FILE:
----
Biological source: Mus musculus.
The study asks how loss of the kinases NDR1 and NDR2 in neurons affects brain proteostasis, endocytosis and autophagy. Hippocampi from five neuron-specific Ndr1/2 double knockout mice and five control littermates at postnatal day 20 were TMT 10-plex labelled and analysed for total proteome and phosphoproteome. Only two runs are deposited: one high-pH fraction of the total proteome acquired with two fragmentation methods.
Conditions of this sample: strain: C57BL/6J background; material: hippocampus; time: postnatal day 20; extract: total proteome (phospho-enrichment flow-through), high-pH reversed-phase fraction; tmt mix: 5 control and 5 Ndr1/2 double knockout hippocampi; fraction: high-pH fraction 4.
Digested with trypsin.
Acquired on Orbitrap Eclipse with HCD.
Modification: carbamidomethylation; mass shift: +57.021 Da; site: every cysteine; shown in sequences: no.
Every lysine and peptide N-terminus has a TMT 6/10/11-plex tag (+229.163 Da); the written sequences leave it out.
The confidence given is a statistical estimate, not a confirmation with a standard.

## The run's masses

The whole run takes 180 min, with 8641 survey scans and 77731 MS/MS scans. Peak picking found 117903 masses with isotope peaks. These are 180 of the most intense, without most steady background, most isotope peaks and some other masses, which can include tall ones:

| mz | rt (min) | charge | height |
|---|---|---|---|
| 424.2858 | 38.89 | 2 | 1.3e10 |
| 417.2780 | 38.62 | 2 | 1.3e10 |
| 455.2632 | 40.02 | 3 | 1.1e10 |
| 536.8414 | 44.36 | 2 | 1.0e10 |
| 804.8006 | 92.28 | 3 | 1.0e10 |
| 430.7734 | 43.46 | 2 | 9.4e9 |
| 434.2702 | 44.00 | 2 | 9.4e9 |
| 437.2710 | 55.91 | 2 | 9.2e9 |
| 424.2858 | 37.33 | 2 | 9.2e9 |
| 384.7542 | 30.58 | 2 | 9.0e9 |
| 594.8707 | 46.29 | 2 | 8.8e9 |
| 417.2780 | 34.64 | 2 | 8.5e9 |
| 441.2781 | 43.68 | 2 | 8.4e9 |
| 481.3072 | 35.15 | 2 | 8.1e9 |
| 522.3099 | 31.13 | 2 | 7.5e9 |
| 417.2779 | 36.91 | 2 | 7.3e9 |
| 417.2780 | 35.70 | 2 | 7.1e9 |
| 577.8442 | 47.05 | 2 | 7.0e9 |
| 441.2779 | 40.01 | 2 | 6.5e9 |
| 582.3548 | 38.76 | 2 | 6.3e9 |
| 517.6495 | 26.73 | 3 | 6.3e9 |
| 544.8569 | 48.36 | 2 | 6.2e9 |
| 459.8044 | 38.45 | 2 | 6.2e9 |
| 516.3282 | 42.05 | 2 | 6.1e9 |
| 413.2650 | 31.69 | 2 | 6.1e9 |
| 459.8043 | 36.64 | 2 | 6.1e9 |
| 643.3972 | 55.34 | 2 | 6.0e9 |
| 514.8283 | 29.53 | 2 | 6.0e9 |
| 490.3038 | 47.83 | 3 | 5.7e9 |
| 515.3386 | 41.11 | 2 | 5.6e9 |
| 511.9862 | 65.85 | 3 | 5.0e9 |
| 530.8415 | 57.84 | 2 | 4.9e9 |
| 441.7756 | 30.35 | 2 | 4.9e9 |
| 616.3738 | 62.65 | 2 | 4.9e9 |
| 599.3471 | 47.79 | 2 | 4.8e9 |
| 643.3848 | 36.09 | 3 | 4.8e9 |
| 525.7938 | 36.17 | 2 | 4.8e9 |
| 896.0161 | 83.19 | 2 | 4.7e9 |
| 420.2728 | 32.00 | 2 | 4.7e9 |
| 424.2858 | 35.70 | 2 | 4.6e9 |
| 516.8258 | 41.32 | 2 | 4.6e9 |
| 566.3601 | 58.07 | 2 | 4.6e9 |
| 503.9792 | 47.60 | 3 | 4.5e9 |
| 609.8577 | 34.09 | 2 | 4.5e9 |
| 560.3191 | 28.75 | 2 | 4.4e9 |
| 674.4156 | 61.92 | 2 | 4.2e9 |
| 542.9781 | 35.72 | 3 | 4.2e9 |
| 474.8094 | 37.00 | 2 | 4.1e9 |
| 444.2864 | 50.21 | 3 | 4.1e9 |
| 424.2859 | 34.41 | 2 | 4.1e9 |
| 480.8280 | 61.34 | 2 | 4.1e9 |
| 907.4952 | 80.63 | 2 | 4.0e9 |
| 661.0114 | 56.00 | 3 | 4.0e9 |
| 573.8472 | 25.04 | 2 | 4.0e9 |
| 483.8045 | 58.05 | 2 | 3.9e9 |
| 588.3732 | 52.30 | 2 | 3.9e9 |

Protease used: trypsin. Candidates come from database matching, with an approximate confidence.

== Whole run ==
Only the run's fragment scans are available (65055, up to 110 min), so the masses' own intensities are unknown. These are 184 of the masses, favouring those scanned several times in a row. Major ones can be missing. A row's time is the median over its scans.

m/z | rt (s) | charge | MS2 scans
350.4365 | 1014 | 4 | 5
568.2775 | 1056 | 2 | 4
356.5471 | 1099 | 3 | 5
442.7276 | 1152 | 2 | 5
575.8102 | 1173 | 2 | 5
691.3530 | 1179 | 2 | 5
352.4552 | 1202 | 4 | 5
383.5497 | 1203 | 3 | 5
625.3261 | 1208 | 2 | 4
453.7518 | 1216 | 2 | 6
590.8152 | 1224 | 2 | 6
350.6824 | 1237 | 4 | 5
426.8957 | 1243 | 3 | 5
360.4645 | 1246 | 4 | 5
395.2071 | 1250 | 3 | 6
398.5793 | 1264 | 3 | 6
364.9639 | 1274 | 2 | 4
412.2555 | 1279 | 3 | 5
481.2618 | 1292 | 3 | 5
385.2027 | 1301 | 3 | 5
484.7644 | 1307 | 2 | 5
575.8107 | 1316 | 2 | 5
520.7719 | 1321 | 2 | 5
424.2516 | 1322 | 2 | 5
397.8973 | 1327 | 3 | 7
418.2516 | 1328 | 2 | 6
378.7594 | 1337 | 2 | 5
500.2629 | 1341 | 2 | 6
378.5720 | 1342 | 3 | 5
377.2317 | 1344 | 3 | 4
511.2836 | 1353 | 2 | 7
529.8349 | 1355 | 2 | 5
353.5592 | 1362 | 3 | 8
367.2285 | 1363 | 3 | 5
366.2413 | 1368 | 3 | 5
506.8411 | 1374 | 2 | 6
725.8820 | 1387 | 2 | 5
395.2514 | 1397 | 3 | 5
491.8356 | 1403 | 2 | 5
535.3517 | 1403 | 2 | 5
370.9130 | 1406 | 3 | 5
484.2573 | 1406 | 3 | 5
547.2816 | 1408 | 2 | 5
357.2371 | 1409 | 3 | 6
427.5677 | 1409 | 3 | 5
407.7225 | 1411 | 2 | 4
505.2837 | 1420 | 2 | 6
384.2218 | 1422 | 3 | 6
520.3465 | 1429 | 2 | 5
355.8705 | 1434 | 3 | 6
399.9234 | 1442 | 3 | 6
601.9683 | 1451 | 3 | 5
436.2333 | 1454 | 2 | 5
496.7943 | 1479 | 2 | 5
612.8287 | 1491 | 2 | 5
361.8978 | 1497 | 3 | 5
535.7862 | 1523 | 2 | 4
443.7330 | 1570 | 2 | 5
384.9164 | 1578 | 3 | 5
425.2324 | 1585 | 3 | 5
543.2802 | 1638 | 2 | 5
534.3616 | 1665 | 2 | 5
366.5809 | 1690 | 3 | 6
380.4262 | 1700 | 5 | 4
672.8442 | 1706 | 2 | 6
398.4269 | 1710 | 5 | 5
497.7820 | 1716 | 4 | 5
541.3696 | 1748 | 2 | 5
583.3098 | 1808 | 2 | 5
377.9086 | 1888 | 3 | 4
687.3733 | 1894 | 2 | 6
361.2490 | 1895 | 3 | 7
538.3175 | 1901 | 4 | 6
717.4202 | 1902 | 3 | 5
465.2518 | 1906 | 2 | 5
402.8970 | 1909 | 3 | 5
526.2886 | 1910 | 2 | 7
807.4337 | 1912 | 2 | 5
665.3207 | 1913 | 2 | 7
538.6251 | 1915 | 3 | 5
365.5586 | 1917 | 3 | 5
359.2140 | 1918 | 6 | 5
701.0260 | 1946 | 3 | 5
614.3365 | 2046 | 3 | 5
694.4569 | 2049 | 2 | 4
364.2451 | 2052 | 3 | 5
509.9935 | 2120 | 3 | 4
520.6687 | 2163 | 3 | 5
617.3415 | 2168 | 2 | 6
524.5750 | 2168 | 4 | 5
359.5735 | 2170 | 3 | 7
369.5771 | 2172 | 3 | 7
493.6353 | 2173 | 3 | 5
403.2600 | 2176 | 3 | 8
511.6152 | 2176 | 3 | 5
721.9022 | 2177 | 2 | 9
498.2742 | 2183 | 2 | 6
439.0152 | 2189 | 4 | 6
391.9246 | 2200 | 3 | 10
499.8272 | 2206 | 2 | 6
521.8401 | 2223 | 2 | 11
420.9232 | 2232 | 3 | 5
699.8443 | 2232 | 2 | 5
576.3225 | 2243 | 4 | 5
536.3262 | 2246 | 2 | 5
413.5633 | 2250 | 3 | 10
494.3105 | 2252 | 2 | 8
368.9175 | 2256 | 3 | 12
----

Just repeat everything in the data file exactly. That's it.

Biological source: Mus musculus.
The study asks how loss of the kinases NDR1 and NDR2 in neurons affects brain proteostasis, endocytosis and autophagy. Hippocampi from five neuron-specific Ndr1/2 double knockout mice and five control littermates at postnatal day 20 were TMT 10-plex labelled and analysed for total proteome and phosphoproteome. Only two runs are deposited: one high-pH fraction of the total proteome acquired with two fragmentation methods.
Conditions of this sample: strain: C57BL/6J background; material: hippocampus; time: postnatal day 20; extract: total proteome (phospho-enrichment flow-through), high-pH reversed-phase fraction; tmt mix: 5 control and 5 Ndr1/2 double knockout hippocampi; fraction: high-pH fraction 4.
Digested with trypsin.
Acquired on Orbitrap Eclipse with HCD.
Modification: carbamidomethylation; mass shift: +57.021 Da; site: every cysteine; shown in sequences: no.
Every lysine and peptide N-terminus has a TMT 6/10/11-plex tag (+229.163 Da); the written sequences leave it out.
The confidence given is a statistical estimate, not a confirmation with a standard.

## The run's masses

The whole run takes 180 min, with 8641 survey scans and 77731 MS/MS scans. Peak picking found 117903 masses with isotope peaks. These are 180 of the most intense, without most steady background, most isotope peaks and some other masses, which can include tall ones:

| mz | rt (min) | charge | height |
|---|---|---|---|
| 424.2858 | 38.89 | 2 | 1.3e10 |
| 417.2780 | 38.62 | 2 | 1.3e10 |
| 455.2632 | 40.02 | 3 | 1.1e10 |
| 536.8414 | 44.36 | 2 | 1.0e10 |
| 804.8006 | 92.28 | 3 | 1.0e10 |
| 430.7734 | 43.46 | 2 | 9.4e9 |
| 434.2702 | 44.00 | 2 | 9.4e9 |
| 437.2710 | 55.91 | 2 | 9.2e9 |
| 424.2858 | 37.33 | 2 | 9.2e9 |
| 384.7542 | 30.58 | 2 | 9.0e9 |
| 594.8707 | 46.29 | 2 | 8.8e9 |
| 417.2780 | 34.64 | 2 | 8.5e9 |
| 441.2781 | 43.68 | 2 | 8.4e9 |
| 481.3072 | 35.15 | 2 | 8.1e9 |
| 522.3099 | 31.13 | 2 | 7.5e9 |
| 417.2779 | 36.91 | 2 | 7.3e9 |
| 417.2780 | 35.70 | 2 | 7.1e9 |
| 577.8442 | 47.05 | 2 | 7.0e9 |
| 441.2779 | 40.01 | 2 | 6.5e9 |
| 582.3548 | 38.76 | 2 | 6.3e9 |
| 517.6495 | 26.73 | 3 | 6.3e9 |
| 544.8569 | 48.36 | 2 | 6.2e9 |
| 459.8044 | 38.45 | 2 | 6.2e9 |
| 516.3282 | 42.05 | 2 | 6.1e9 |
| 413.2650 | 31.69 | 2 | 6.1e9 |
| 459.8043 | 36.64 | 2 | 6.1e9 |
| 643.3972 | 55.34 | 2 | 6.0e9 |
| 514.8283 | 29.53 | 2 | 6.0e9 |
| 490.3038 | 47.83 | 3 | 5.7e9 |
| 515.3386 | 41.11 | 2 | 5.6e9 |
| 511.9862 | 65.85 | 3 | 5.0e9 |
| 530.8415 | 57.84 | 2 | 4.9e9 |
| 441.7756 | 30.35 | 2 | 4.9e9 |
| 616.3738 | 62.65 | 2 | 4.9e9 |
| 599.3471 | 47.79 | 2 | 4.8e9 |
| 643.3848 | 36.09 | 3 | 4.8e9 |
| 525.7938 | 36.17 | 2 | 4.8e9 |
| 896.0161 | 83.19 | 2 | 4.7e9 |
| 420.2728 | 32.00 | 2 | 4.7e9 |
| 424.2858 | 35.70 | 2 | 4.6e9 |
| 516.8258 | 41.32 | 2 | 4.6e9 |
| 566.3601 | 58.07 | 2 | 4.6e9 |
| 503.9792 | 47.60 | 3 | 4.5e9 |
| 609.8577 | 34.09 | 2 | 4.5e9 |
| 560.3191 | 28.75 | 2 | 4.4e9 |
| 674.4156 | 61.92 | 2 | 4.2e9 |
| 542.9781 | 35.72 | 3 | 4.2e9 |
| 474.8094 | 37.00 | 2 | 4.1e9 |
| 444.2864 | 50.21 | 3 | 4.1e9 |
| 424.2859 | 34.41 | 2 | 4.1e9 |
| 480.8280 | 61.34 | 2 | 4.1e9 |
| 907.4952 | 80.63 | 2 | 4.0e9 |
| 661.0114 | 56.00 | 3 | 4.0e9 |
| 573.8472 | 25.04 | 2 | 4.0e9 |
| 483.8045 | 58.05 | 2 | 3.9e9 |
| 588.3732 | 52.30 | 2 | 3.9e9 |

Protease used: trypsin. Candidates come from database matching, with an approximate confidence.

== Whole run ==
Only the run's fragment scans are available (65055, up to 110 min), so the masses' own intensities are unknown. These are 184 of the masses, favouring those scanned several times in a row. Major ones can be missing. A row's time is the median over its scans.

m/z | rt (s) | charge | MS2 scans
350.4365 | 1014 | 4 | 5
568.2775 | 1056 | 2 | 4
356.5471 | 1099 | 3 | 5
442.7276 | 1152 | 2 | 5
575.8102 | 1173 | 2 | 5
691.3530 | 1179 | 2 | 5
352.4552 | 1202 | 4 | 5
383.5497 | 1203 | 3 | 5
625.3261 | 1208 | 2 | 4
453.7518 | 1216 | 2 | 6
590.8152 | 1224 | 2 | 6
350.6824 | 1237 | 4 | 5
426.8957 | 1243 | 3 | 5
360.4645 | 1246 | 4 | 5
395.2071 | 1250 | 3 | 6
398.5793 | 1264 | 3 | 6
364.9639 | 1274 | 2 | 4
412.2555 | 1279 | 3 | 5
481.2618 | 1292 | 3 | 5
385.2027 | 1301 | 3 | 5
484.7644 | 1307 | 2 | 5
575.8107 | 1316 | 2 | 5
520.7719 | 1321 | 2 | 5
424.2516 | 1322 | 2 | 5
397.8973 | 1327 | 3 | 7
418.2516 | 1328 | 2 | 6
378.7594 | 1337 | 2 | 5
500.2629 | 1341 | 2 | 6
378.5720 | 1342 | 3 | 5
377.2317 | 1344 | 3 | 4
511.2836 | 1353 | 2 | 7
529.8349 | 1355 | 2 | 5
353.5592 | 1362 | 3 | 8
367.2285 | 1363 | 3 | 5
366.2413 | 1368 | 3 | 5
506.8411 | 1374 | 2 | 6
725.8820 | 1387 | 2 | 5
395.2514 | 1397 | 3 | 5
491.8356 | 1403 | 2 | 5
535.3517 | 1403 | 2 | 5
370.9130 | 1406 | 3 | 5
484.2573 | 1406 | 3 | 5
547.2816 | 1408 | 2 | 5
357.2371 | 1409 | 3 | 6
427.5677 | 1409 | 3 | 5
407.7225 | 1411 | 2 | 4
505.2837 | 1420 | 2 | 6
384.2218 | 1422 | 3 | 6
520.3465 | 1429 | 2 | 5
355.8705 | 1434 | 3 | 6
399.9234 | 1442 | 3 | 6
601.9683 | 1451 | 3 | 5
436.2333 | 1454 | 2 | 5
496.7943 | 1479 | 2 | 5
612.8287 | 1491 | 2 | 5
361.8978 | 1497 | 3 | 5
535.7862 | 1523 | 2 | 4
443.7330 | 1570 | 2 | 5
384.9164 | 1578 | 3 | 5
425.2324 | 1585 | 3 | 5
543.2802 | 1638 | 2 | 5
534.3616 | 1665 | 2 | 5
366.5809 | 1690 | 3 | 6
380.4262 | 1700 | 5 | 4
672.8442 | 1706 | 2 | 6
398.4269 | 1710 | 5 | 5
497.7820 | 1716 | 4 | 5
541.3696 | 1748 | 2 | 5
583.3098 | 1808 | 2 | 5
377.9086 | 1888 | 3 | 4
687.3733 | 1894 | 2 | 6
361.2490 | 1895 | 3 | 7
538.3175 | 1901 | 4 | 6
717.4202 | 1902 | 3 | 5
465.2518 | 1906 | 2 | 5
402.8970 | 1909 | 3 | 5
526.2886 | 1910 | 2 | 7
807.4337 | 1912 | 2 | 5
665.3207 | 1913 | 2 | 7
538.6251 | 1915 | 3 | 5
365.5586 | 1917 | 3 | 5
359.2140 | 1918 | 6 | 5
701.0260 | 1946 | 3 | 5
614.3365 | 2046 | 3 | 5
694.4569 | 2049 | 2 | 4
364.2451 | 2052 | 3 | 5
509.9935 | 2120 | 3 | 4
520.6687 | 2163 | 3 | 5
617.3415 | 2168 | 2 | 6
524.5750 | 2168 | 4 | 5
359.5735 | 2170 | 3 | 7
369.5771 | 2172 | 3 | 7
493.6353 | 2173 | 3 | 5
403.2600 | 2176 | 3 | 8
511.6152 | 2176 | 3 | 5
721.9022 | 2177 | 2 | 9
498.2742 | 2183 | 2 | 6
439.0152 | 2189 | 4 | 6
391.9246 | 2200 | 3 | 10
499.8272 | 2206 | 2 | 6
521.8401 | 2223 | 2 | 11
420.9232 | 2232 | 3 | 5
699.8443 | 2232 | 2 | 5
576.3225 | 2243 | 4 | 5
536.3262 | 2246 | 2 | 5
413.5633 | 2250 | 3 | 10
494.3105 | 2252 | 2 | 8
368.9175 | 2256 | 3 | 12